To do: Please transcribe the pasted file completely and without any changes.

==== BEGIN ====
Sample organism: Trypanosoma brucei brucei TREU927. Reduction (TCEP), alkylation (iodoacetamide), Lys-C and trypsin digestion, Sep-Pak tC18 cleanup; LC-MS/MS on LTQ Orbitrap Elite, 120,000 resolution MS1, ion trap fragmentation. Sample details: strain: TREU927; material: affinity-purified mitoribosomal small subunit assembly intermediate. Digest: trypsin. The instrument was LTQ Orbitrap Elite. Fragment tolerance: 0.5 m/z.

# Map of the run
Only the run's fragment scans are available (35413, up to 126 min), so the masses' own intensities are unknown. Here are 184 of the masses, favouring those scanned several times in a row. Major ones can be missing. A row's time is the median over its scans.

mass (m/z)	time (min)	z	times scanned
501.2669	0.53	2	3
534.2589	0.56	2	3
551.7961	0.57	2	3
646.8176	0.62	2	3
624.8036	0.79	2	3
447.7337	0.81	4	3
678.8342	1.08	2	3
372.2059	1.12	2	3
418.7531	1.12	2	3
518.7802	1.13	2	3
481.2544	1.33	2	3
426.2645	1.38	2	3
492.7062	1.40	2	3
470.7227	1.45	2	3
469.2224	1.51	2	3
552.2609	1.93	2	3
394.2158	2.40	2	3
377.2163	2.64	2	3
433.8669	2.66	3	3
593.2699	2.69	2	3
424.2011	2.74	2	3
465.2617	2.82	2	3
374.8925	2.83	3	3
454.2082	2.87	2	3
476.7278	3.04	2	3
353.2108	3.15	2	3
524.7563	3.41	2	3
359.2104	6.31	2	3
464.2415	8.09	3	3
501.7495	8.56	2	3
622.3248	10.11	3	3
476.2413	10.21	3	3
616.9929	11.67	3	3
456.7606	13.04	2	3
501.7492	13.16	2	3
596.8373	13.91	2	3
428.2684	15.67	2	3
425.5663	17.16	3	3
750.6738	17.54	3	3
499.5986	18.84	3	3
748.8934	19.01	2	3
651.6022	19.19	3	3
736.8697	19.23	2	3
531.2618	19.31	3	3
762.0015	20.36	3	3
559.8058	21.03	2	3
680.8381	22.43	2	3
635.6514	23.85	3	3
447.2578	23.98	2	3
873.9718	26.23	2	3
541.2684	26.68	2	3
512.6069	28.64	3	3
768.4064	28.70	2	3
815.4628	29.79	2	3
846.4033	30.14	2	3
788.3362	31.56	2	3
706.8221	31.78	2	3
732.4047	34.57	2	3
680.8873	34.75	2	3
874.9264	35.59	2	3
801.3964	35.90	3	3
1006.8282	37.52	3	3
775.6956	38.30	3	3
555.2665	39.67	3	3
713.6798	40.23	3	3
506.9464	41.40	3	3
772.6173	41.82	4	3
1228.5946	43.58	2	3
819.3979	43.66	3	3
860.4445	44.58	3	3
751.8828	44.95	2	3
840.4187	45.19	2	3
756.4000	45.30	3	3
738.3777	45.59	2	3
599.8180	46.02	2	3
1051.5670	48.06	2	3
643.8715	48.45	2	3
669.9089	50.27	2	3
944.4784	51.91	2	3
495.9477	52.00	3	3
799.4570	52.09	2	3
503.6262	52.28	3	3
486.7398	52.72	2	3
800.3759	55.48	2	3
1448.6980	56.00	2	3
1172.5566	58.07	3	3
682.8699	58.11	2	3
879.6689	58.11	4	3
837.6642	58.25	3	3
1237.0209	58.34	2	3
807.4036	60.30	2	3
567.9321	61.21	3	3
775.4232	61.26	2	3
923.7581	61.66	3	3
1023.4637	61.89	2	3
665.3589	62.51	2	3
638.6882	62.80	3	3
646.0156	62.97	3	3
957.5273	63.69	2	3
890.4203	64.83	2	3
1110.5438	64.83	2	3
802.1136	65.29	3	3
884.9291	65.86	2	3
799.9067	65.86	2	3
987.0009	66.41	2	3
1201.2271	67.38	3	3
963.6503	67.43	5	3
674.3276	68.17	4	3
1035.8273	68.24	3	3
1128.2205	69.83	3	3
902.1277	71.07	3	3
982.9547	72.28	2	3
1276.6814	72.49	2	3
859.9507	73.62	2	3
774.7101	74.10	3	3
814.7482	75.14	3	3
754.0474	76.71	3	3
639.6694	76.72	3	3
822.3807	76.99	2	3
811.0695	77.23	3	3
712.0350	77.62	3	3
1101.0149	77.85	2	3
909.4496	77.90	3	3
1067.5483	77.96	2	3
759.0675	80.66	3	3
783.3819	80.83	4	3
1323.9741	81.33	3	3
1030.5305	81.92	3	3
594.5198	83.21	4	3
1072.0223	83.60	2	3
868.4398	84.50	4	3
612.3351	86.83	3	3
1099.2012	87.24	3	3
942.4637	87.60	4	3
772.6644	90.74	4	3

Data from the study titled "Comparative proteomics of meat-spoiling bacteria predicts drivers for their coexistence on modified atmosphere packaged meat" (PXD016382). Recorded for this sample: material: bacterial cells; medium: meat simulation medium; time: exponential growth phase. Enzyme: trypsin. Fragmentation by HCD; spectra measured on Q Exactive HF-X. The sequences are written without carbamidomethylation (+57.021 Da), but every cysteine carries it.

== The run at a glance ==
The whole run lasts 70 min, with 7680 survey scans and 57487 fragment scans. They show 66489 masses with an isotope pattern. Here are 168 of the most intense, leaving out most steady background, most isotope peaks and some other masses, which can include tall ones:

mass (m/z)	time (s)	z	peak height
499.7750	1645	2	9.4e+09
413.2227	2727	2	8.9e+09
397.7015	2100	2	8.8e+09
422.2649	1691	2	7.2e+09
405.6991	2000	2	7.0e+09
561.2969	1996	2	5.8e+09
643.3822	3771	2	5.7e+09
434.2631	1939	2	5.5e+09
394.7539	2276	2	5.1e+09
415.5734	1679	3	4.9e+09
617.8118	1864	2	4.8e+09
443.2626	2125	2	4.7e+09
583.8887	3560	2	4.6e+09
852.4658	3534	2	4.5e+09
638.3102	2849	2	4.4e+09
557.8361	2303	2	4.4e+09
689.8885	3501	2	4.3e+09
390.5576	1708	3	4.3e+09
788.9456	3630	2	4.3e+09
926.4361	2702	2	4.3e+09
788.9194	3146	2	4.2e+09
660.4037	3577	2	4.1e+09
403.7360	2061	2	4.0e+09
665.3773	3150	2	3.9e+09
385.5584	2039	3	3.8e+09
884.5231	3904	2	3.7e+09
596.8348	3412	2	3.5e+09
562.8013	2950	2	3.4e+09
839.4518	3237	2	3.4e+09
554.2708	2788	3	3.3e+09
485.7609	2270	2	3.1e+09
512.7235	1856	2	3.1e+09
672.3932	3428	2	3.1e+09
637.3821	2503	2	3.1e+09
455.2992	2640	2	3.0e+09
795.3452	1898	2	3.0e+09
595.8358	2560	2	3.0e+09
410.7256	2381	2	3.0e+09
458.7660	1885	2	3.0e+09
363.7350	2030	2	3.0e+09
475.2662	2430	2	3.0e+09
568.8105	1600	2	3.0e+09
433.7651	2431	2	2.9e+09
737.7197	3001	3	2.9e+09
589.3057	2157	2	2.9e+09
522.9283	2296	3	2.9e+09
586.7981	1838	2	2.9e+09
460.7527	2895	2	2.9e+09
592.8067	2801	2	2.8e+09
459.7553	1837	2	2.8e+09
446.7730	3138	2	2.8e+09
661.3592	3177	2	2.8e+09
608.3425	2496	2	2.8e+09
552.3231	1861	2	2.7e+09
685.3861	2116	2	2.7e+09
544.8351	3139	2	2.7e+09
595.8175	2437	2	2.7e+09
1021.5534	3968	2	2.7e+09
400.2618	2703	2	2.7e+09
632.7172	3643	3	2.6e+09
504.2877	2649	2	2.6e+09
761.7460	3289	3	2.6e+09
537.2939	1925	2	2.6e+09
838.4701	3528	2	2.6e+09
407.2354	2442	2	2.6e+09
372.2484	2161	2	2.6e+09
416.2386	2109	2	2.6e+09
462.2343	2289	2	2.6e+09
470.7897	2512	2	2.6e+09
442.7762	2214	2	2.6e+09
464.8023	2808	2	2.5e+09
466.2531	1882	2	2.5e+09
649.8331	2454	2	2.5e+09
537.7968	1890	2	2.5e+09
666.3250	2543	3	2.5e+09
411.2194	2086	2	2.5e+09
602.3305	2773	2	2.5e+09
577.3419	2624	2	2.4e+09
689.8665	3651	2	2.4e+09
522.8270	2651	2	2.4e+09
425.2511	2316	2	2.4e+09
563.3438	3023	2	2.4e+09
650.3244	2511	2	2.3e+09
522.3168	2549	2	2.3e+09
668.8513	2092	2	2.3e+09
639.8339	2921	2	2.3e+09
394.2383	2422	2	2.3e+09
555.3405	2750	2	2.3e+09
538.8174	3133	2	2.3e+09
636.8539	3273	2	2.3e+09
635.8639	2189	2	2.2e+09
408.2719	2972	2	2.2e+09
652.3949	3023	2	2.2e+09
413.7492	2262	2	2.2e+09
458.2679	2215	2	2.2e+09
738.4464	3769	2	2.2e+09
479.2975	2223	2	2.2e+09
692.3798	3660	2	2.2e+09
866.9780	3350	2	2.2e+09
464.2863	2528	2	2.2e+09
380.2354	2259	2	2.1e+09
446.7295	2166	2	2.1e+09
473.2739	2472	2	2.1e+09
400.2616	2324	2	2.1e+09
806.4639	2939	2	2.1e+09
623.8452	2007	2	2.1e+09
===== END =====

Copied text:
Sample organism: Trypanosoma brucei brucei TREU927. Reduction (TCEP), alkylation (iodoacetamide), Lys-C and trypsin digestion, Sep-Pak tC18 cleanup; LC-MS/MS on LTQ Orbitrap Elite, 120,000 resolution MS1, ion trap fragmentation. Sample details: strain: TREU927; material: affinity-purified mitoribosomal small subunit assembly intermediate. Digest: trypsin. The instrument was LTQ Orbitrap Elite. Fragment tolerance: 0.5 m/z.

# Map of the run
Only the run's fragment scans are available (35413, up to 126 min), so the masses' own intensities are unknown. Here are 184 of the masses, favouring those scanned several times in a row. Major ones can be missing. A row's time is the median over its scans.

mass (m/z)	time (min)	z	times scanned
501.2669	0.53	2	3
534.2589	0.56	2	3
551.7961	0.57	2	3
646.8176	0.62	2	3
624.8036	0.79	2	3
447.7337	0.81	4	3
678.8342	1.08	2	3
372.2059	1.12	2	3
418.7531	1.12	2	3
518.7802	1.13	2	3
481.2544	1.33	2	3
426.2645	1.38	2	3
492.7062	1.40	2	3
470.7227	1.45	2	3
469.2224	1.51	2	3
552.2609	1.93	2	3
394.2158	2.40	2	3
377.2163	2.64	2	3
433.8669	2.66	3	3
593.2699	2.69	2	3
424.2011	2.74	2	3
465.2617	2.82	2	3
374.8925	2.83	3	3
454.2082	2.87	2	3
476.7278	3.04	2	3
353.2108	3.15	2	3
524.7563	3.41	2	3
359.2104	6.31	2	3
464.2415	8.09	3	3
501.7495	8.56	2	3
622.3248	10.11	3	3
476.2413	10.21	3	3
616.9929	11.67	3	3
456.7606	13.04	2	3
501.7492	13.16	2	3
596.8373	13.91	2	3
428.2684	15.67	2	3
425.5663	17.16	3	3
750.6738	17.54	3	3
499.5986	18.84	3	3
748.8934	19.01	2	3
651.6022	19.19	3	3
736.8697	19.23	2	3
531.2618	19.31	3	3
762.0015	20.36	3	3
559.8058	21.03	2	3
680.8381	22.43	2	3
635.6514	23.85	3	3
447.2578	23.98	2	3
873.9718	26.23	2	3
541.2684	26.68	2	3
512.6069	28.64	3	3
768.4064	28.70	2	3
815.4628	29.79	2	3
846.4033	30.14	2	3
788.3362	31.56	2	3
706.8221	31.78	2	3
732.4047	34.57	2	3
680.8873	34.75	2	3
874.9264	35.59	2	3
801.3964	35.90	3	3
1006.8282	37.52	3	3
775.6956	38.30	3	3
555.2665	39.67	3	3
713.6798	40.23	3	3
506.9464	41.40	3	3
772.6173	41.82	4	3
1228.5946	43.58	2	3
819.3979	43.66	3	3
860.4445	44.58	3	3
751.8828	44.95	2	3
840.4187	45.19	2	3
756.4000	45.30	3	3
738.3777	45.59	2	3
599.8180	46.02	2	3
1051.5670	48.06	2	3
643.8715	48.45	2	3
669.9089	50.27	2	3
944.4784	51.91	2	3
495.9477	52.00	3	3
799.4570	52.09	2	3
503.6262	52.28	3	3
486.7398	52.72	2	3
800.3759	55.48	2	3
1448.6980	56.00	2	3
1172.5566	58.07	3	3
682.8699	58.11	2	3
879.6689	58.11	4	3
837.6642	58.25	3	3
1237.0209	58.34	2	3
807.4036	60.30	2	3
567.9321	61.21	3	3
775.4232	61.26	2	3
923.7581	61.66	3	3
1023.4637	61.89	2	3
665.3589	62.51	2	3
638.6882	62.80	3	3
646.0156	62.97	3	3
957.5273	63.69	2	3
890.4203	64.83	2	3
1110.5438	64.83	2	3
802.1136	65.29	3	3
884.9291	65.86	2	3
799.9067	65.86	2	3
987.0009	66.41	2	3
1201.2271	67.38	3	3
963.6503	67.43	5	3
674.3276	68.17	4	3
1035.8273	68.24	3	3
1128.2205	69.83	3	3
902.1277	71.07	3	3
982.9547	72.28	2	3
1276.6814	72.49	2	3
859.9507	73.62	2	3
774.7101	74.10	3	3
814.7482	75.14	3	3
754.0474	76.71	3	3
639.6694	76.72	3	3
822.3807	76.99	2	3
811.0695	77.23	3	3
712.0350	77.62	3	3
1101.0149	77.85	2	3
909.4496	77.90	3	3
1067.5483	77.96	2	3
759.0675	80.66	3	3
783.3819	80.83	4	3
1323.9741	81.33	3	3
1030.5305	81.92	3	3
594.5198	83.21	4	3
1072.0223	83.60	2	3
868.4398	84.50	4	3
612.3351	86.83	3	3
1099.2012	87.24	3	3
942.4637	87.60	4	3
772.6644	90.74	4	3

Data from the study titled "Comparative proteomics of meat-spoiling bacteria predicts drivers for their coexistence on modified atmosphere packaged meat" (PXD016382). Recorded for this sample: material: bacterial cells; medium: meat simulation medium; time: exponential growth phase. Enzyme: trypsin. Fragmentation by HCD; spectra measured on Q Exactive HF-X. The sequences are written without carbamidomethylation (+57.021 Da), but every cysteine carries it.

== The run at a glance ==
The whole run lasts 70 min, with 7680 survey scans and 57487 fragment scans. They show 66489 masses with an isotope pattern. Here are 168 of the most intense, leaving out most steady background, most isotope peaks and some other masses, which can include tall ones:

mass (m/z)	time (s)	z	peak height
499.7750	1645	2	9.4e+09
413.2227	2727	2	8.9e+09
397.7015	2100	2	8.8e+09
422.2649	1691	2	7.2e+09
405.6991	2000	2	7.0e+09
561.2969	1996	2	5.8e+09
643.3822	3771	2	5.7e+09
434.2631	1939	2	5.5e+09
394.7539	2276	2	5.1e+09
415.5734	1679	3	4.9e+09
617.8118	1864	2	4.8e+09
443.2626	2125	2	4.7e+09
583.8887	3560	2	4.6e+09
852.4658	3534	2	4.5e+09
638.3102	2849	2	4.4e+09
557.8361	2303	2	4.4e+09
689.8885	3501	2	4.3e+09
390.5576	1708	3	4.3e+09
788.9456	3630	2	4.3e+09
926.4361	2702	2	4.3e+09
788.9194	3146	2	4.2e+09
660.4037	3577	2	4.1e+09
403.7360	2061	2	4.0e+09
665.3773	3150	2	3.9e+09
385.5584	2039	3	3.8e+09
884.5231	3904	2	3.7e+09
596.8348	3412	2	3.5e+09
562.8013	2950	2	3.4e+09
839.4518	3237	2	3.4e+09
554.2708	2788	3	3.3e+09
485.7609	2270	2	3.1e+09
512.7235	1856	2	3.1e+09
672.3932	3428	2	3.1e+09
637.3821	2503	2	3.1e+09
455.2992	2640	2	3.0e+09
795.3452	1898	2	3.0e+09
595.8358	2560	2	3.0e+09
410.7256	2381	2	3.0e+09
458.7660	1885	2	3.0e+09
363.7350	2030	2	3.0e+09
475.2662	2430	2	3.0e+09
568.8105	1600	2	3.0e+09
433.7651	2431	2	2.9e+09
737.7197	3001	3	2.9e+09
589.3057	2157	2	2.9e+09
522.9283	2296	3	2.9e+09
586.7981	1838	2	2.9e+09
460.7527	2895	2	2.9e+09
592.8067	2801	2	2.8e+09
459.7553	1837	2	2.8e+09
446.7730	3138	2	2.8e+09
661.3592	3177	2	2.8e+09
608.3425	2496	2	2.8e+09
552.3231	1861	2	2.7e+09
685.3861	2116	2	2.7e+09
544.8351	3139	2	2.7e+09
595.8175	2437	2	2.7e+09
1021.5534	3968	2	2.7e+09
400.2618	2703	2	2.7e+09
632.7172	3643	3	2.6e+09
504.2877	2649	2	2.6e+09
761.7460	3289	3	2.6e+09
537.2939	1925	2	2.6e+09
838.4701	3528	2	2.6e+09
407.2354	2442	2	2.6e+09
372.2484	2161	2	2.6e+09
416.2386	2109	2	2.6e+09
462.2343	2289	2	2.6e+09
470.7897	2512	2	2.6e+09
442.7762	2214	2	2.6e+09
464.8023	2808	2	2.5e+09
466.2531	1882	2	2.5e+09
649.8331	2454	2	2.5e+09
537.7968	1890	2	2.5e+09
666.3250	2543	3	2.5e+09
411.2194	2086	2	2.5e+09
602.3305	2773	2	2.5e+09
577.3419	2624	2	2.4e+09
689.8665	3651	2	2.4e+09
522.8270	2651	2	2.4e+09
425.2511	2316	2	2.4e+09
563.3438	3023	2	2.4e+09
650.3244	2511	2	2.3e+09
522.3168	2549	2	2.3e+09
668.8513	2092	2	2.3e+09
639.8339	2921	2	2.3e+09
394.2383	2422	2	2.3e+09
555.3405	2750	2	2.3e+09
538.8174	3133	2	2.3e+09
636.8539	3273	2	2.3e+09
635.8639	2189	2	2.2e+09
408.2719	2972	2	2.2e+09
652.3949	3023	2	2.2e+09
413.7492	2262	2	2.2e+09
458.2679	2215	2	2.2e+09
738.4464	3769	2	2.2e+09
479.2975	2223	2	2.2e+09
692.3798	3660	2	2.2e+09
866.9780	3350	2	2.2e+09
464.2863	2528	2	2.2e+09
380.2354	2259	2	2.1e+09
446.7295	2166	2	2.1e+09
473.2739	2472	2	2.1e+09
400.2616	2324	2	2.1e+09
806.4639	2939	2	2.1e+09
623.8452	2007	2	2.1e+09